Twiddling your thumbs at a college library, waiting to see if a handsome actor is actually going to materialize and try to “sweep you off your feet” is a dangerous enterprise.

You can’t really do anything productive except work.  But work seems rather pointless right now and I can’t focus anyway.  I decide to calm my nerves by performing obscure Boolean searches in our catalogue.

This keeps me occupied for about twenty minutes.  Then I need a new distraction.

I wander into the Interlibrary Loan student worker area.  Madeline, a rather petite and quiet sophomore with stick straight bright red hair, is packaging books.

She looks up at me, startled.

“Anything wrong, Ms. Watson?”

“No, of course not, Madeline, you’re doing great.  I have a–research project that’s causing me some anxiety and I needed a change of scenery.  Do you mind if I help you pack these books up?”

“Of course not, Ms. Watson.”

She is hesitant, but ultimately glad for the company.  We encase books in bubble wrap and tape guns.  After a while, I try to further break the ice.

“So, has dating gotten any easier since I went to school here?”  Ms. Birch would definitely not approve of this conversation, but as she is not present at the moment, who really cares?

“Oh, I don’t know.”  Madeline replies.

There is an awkward silence.

Seconds later, she starts to expound.

“I mean, I like this guy, Jeremy, but all of my friends think he’s gay.  The majority of the male population of this campus seem to be gay or conservative Christians.  It’s really frustrating.  And I can’t really talk to my roommates about all of this, because one of them already has a promise ring and will probably marry Kyle, this Religion major she’s been seeing for the past two years.  And my other roommate is kind of a slut, I mean, I know that’s not how I should talk about my roommate, but she hardly ever sleeps in our room and if she does, it’s usually because she’s brought a guy back from the bar and he can’t remember where he lives.  And so that leaves me, and I work at the library and I study hard and try to wear makeup and be interesting but it’s hard, I’m not going to lie, Ms. Watson, it’s hard and I think it might even be tougher than since you were here, I mean it’s pretty dismal.”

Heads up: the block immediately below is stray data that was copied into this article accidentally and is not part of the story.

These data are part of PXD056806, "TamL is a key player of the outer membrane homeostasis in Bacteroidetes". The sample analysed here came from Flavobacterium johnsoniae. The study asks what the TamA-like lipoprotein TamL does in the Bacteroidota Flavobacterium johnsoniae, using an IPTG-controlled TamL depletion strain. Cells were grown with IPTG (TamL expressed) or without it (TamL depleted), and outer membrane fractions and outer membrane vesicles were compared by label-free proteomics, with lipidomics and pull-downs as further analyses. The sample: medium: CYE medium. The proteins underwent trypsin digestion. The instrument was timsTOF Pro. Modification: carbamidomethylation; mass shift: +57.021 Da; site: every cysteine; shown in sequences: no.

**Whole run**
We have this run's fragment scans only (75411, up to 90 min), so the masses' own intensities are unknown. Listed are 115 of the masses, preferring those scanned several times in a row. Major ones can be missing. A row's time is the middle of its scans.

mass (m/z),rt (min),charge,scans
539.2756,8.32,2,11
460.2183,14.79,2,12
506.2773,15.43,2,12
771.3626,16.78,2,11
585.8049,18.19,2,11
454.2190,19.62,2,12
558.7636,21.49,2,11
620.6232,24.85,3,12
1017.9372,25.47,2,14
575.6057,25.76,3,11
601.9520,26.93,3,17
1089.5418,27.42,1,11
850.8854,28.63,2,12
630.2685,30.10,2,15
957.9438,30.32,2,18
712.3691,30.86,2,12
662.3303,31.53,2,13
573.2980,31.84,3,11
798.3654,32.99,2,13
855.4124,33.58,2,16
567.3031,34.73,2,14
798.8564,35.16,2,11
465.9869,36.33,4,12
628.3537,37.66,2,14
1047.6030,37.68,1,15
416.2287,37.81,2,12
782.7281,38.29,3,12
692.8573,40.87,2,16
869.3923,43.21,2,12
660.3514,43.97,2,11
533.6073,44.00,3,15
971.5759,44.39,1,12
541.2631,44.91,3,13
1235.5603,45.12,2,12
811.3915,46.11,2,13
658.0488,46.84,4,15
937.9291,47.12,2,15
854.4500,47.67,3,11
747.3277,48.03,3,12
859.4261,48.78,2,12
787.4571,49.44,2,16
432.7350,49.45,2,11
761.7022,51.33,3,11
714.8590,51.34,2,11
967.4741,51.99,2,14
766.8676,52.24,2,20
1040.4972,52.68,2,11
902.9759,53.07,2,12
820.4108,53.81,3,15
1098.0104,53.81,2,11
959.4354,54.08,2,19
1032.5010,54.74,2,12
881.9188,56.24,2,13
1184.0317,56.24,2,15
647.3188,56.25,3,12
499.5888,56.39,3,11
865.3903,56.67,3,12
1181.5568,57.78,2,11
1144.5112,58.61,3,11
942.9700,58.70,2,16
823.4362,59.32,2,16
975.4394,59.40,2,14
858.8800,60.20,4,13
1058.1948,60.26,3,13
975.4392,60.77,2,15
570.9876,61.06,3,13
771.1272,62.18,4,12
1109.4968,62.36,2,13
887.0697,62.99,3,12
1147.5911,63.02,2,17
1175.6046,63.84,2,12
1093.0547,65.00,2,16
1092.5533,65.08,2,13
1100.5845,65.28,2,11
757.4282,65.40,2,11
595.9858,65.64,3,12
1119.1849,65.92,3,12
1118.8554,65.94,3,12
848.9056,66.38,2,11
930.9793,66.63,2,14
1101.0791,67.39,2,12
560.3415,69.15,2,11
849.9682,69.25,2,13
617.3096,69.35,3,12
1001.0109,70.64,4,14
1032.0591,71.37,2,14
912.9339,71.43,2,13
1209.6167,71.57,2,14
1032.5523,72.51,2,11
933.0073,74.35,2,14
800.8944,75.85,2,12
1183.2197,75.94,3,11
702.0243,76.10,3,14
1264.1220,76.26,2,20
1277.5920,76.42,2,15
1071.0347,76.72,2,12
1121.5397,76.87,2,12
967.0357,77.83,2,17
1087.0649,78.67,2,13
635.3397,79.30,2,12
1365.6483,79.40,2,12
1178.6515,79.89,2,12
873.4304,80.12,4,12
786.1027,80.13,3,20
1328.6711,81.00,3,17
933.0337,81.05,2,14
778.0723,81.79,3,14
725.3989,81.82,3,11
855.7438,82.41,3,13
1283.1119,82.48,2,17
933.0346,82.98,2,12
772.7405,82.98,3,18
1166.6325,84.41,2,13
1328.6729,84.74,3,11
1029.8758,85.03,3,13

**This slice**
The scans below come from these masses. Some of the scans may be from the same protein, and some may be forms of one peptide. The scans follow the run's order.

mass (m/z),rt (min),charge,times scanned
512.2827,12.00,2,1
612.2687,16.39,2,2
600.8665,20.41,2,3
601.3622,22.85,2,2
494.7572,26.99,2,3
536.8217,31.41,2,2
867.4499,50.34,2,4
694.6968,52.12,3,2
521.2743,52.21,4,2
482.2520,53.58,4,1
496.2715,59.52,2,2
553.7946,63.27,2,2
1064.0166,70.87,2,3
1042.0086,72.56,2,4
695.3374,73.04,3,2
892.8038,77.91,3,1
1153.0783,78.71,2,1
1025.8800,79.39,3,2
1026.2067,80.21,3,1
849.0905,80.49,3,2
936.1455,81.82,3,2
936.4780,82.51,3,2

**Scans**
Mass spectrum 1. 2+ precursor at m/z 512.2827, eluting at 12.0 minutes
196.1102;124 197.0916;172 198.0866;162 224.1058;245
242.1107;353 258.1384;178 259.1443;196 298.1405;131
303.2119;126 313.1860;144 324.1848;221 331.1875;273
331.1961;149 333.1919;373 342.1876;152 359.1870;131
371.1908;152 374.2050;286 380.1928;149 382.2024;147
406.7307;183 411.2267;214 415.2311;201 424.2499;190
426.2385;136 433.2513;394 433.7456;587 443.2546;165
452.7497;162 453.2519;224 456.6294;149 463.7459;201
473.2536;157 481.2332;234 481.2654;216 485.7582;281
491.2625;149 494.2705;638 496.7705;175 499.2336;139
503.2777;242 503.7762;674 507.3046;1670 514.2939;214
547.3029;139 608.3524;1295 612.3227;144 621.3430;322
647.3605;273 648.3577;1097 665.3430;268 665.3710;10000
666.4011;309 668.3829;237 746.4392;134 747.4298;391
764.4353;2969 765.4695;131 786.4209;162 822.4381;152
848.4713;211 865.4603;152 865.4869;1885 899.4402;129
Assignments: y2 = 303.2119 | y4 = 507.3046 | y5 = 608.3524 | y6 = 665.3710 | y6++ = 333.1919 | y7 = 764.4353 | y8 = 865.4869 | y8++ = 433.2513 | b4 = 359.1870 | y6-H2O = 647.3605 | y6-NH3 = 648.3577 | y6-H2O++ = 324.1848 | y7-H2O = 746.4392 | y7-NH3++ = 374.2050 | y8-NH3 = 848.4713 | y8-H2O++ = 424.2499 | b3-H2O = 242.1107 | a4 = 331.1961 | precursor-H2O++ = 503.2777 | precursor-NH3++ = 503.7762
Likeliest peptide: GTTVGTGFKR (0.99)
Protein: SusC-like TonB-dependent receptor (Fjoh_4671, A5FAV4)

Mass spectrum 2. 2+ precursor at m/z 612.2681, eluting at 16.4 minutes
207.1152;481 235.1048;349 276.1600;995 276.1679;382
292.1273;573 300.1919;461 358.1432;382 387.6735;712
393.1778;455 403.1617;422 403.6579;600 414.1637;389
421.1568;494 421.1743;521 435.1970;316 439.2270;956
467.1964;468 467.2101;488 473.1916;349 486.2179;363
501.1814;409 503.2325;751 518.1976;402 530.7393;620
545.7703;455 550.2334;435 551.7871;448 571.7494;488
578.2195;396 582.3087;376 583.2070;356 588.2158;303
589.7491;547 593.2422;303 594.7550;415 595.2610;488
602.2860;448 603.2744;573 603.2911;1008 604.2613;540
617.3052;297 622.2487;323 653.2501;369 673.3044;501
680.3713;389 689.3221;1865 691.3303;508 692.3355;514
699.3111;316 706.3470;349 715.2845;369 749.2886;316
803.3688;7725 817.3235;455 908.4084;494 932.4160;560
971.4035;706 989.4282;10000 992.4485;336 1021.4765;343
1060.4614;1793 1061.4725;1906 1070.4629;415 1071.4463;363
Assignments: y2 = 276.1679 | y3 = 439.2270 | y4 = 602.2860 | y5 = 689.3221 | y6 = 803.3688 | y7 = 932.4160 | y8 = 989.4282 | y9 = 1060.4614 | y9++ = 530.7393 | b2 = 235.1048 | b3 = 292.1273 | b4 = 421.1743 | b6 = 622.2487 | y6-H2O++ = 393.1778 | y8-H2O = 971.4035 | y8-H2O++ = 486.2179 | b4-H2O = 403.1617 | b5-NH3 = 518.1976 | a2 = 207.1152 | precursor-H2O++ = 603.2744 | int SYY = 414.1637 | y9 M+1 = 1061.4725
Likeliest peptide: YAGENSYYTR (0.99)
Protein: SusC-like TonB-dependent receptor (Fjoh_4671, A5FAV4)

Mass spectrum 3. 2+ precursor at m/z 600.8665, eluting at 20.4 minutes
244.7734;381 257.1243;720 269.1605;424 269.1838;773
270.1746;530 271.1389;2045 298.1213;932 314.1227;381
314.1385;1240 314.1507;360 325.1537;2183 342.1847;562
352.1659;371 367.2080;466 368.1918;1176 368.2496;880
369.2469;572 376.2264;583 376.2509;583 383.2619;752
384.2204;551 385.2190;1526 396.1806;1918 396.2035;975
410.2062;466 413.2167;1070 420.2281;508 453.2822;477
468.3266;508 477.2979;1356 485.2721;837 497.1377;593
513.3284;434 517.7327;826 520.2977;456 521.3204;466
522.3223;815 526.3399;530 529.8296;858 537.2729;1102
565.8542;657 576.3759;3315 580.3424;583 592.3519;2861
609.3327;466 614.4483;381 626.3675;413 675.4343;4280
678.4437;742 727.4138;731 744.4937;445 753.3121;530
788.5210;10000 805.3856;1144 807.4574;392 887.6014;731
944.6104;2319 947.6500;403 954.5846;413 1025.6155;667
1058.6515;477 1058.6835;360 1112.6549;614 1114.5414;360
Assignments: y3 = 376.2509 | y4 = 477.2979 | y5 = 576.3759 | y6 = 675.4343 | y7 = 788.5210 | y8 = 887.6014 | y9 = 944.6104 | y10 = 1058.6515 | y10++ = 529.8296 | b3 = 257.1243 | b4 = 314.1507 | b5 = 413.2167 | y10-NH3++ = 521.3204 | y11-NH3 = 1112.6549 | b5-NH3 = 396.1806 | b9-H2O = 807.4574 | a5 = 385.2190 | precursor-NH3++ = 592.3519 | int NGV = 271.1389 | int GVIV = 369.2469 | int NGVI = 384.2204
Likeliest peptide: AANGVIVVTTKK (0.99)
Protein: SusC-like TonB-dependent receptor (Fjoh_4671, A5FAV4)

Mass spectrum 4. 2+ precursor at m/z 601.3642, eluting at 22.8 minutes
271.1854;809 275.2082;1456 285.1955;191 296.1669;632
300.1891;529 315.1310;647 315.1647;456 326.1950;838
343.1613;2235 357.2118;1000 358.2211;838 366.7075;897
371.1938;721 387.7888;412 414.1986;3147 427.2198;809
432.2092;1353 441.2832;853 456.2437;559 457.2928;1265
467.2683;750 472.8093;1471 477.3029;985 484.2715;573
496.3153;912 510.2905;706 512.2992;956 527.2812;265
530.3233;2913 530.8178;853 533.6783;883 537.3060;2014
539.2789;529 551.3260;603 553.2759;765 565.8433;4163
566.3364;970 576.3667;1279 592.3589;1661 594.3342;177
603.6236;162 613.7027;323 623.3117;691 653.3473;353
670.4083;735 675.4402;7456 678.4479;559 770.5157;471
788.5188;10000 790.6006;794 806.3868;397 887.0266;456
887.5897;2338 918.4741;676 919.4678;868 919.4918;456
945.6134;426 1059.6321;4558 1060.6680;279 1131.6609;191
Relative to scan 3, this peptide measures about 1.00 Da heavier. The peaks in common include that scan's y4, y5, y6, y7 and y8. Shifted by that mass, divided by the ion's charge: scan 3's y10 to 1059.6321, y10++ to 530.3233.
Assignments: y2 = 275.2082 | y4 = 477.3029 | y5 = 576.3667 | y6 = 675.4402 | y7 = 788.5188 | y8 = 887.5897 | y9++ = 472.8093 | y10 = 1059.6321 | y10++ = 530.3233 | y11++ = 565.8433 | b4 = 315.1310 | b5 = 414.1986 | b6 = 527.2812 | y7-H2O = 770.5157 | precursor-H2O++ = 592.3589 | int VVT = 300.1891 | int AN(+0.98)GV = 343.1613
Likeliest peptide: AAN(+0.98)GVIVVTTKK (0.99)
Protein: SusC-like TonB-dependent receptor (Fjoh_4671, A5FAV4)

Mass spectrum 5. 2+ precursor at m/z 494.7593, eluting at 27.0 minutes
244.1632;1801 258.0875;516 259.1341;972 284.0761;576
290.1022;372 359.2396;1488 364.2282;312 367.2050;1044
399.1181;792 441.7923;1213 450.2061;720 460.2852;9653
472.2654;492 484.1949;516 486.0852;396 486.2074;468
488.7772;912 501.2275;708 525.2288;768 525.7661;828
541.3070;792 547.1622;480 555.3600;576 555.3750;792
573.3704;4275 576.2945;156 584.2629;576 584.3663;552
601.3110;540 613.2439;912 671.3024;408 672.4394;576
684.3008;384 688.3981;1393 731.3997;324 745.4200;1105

Madeline looks up at me though her glasses and my bespeckled offers no solace.

“I tell you what, Madeline.  It is pretty dismal here.  In northeastern Iowa.  But after you graduate, you’re going to move to a big city like Minneapolis, or Milwaukee or maybe even Chicago.  And then guys, straight guys, who aren’t conservative christians are going to be knocking down your door.  And your roommate who already has her promise ring–if she ends up marrying her college sweetheart, it’s not going to last.  And your other roommate, the slutty one, she’s probably going to end up having a baby way earlier than she had originally planned.  But you–you are special.  You are smart and beautiful and completely yourself, and who you date or don’t date in college doesn’t determine your success in the world.  If there’s one thing that I would want to go back in time and tell college me, it would be don’t obsess over guys.  Because there are very few that are actually worth it.  Just focus on your friendships and figuring out what you’re really passionate about.  Because that passion is going to serve you well for the rest of your life and help inform your career and your happiness and your bliss.”

Madeline stares at me, both bewildered and transfixed.

“Um, thank you, Ms. Watson?”

“Yes, of course, Madeline.  Thank you for letting me blather on for a while and distract myself.”

I turn to leave.

“But I mean what I said.  You are an incredible young woman, and don’t let anyone tell you otherwise.”

I see Ms. Birch approaching out of the corner of my eye.

“So, yes, Madeline, thank you for letting me know we’re almost out of packing tape.”   My voice raises a full octave.

Ms. Birch is inches away from my face.

“Ms. Watson, my office.  NOW.”


I sit uncomfortably in the faux leather chair in Ms. Birch’s office as she paces.  I have no idea what I’ve done to be called into the principal’s office, so to speak.

“Ms. Watson, it has come to my attention that you are accompanying Professor Elstad to a lecture tomorrow afternoon?”

How did she know?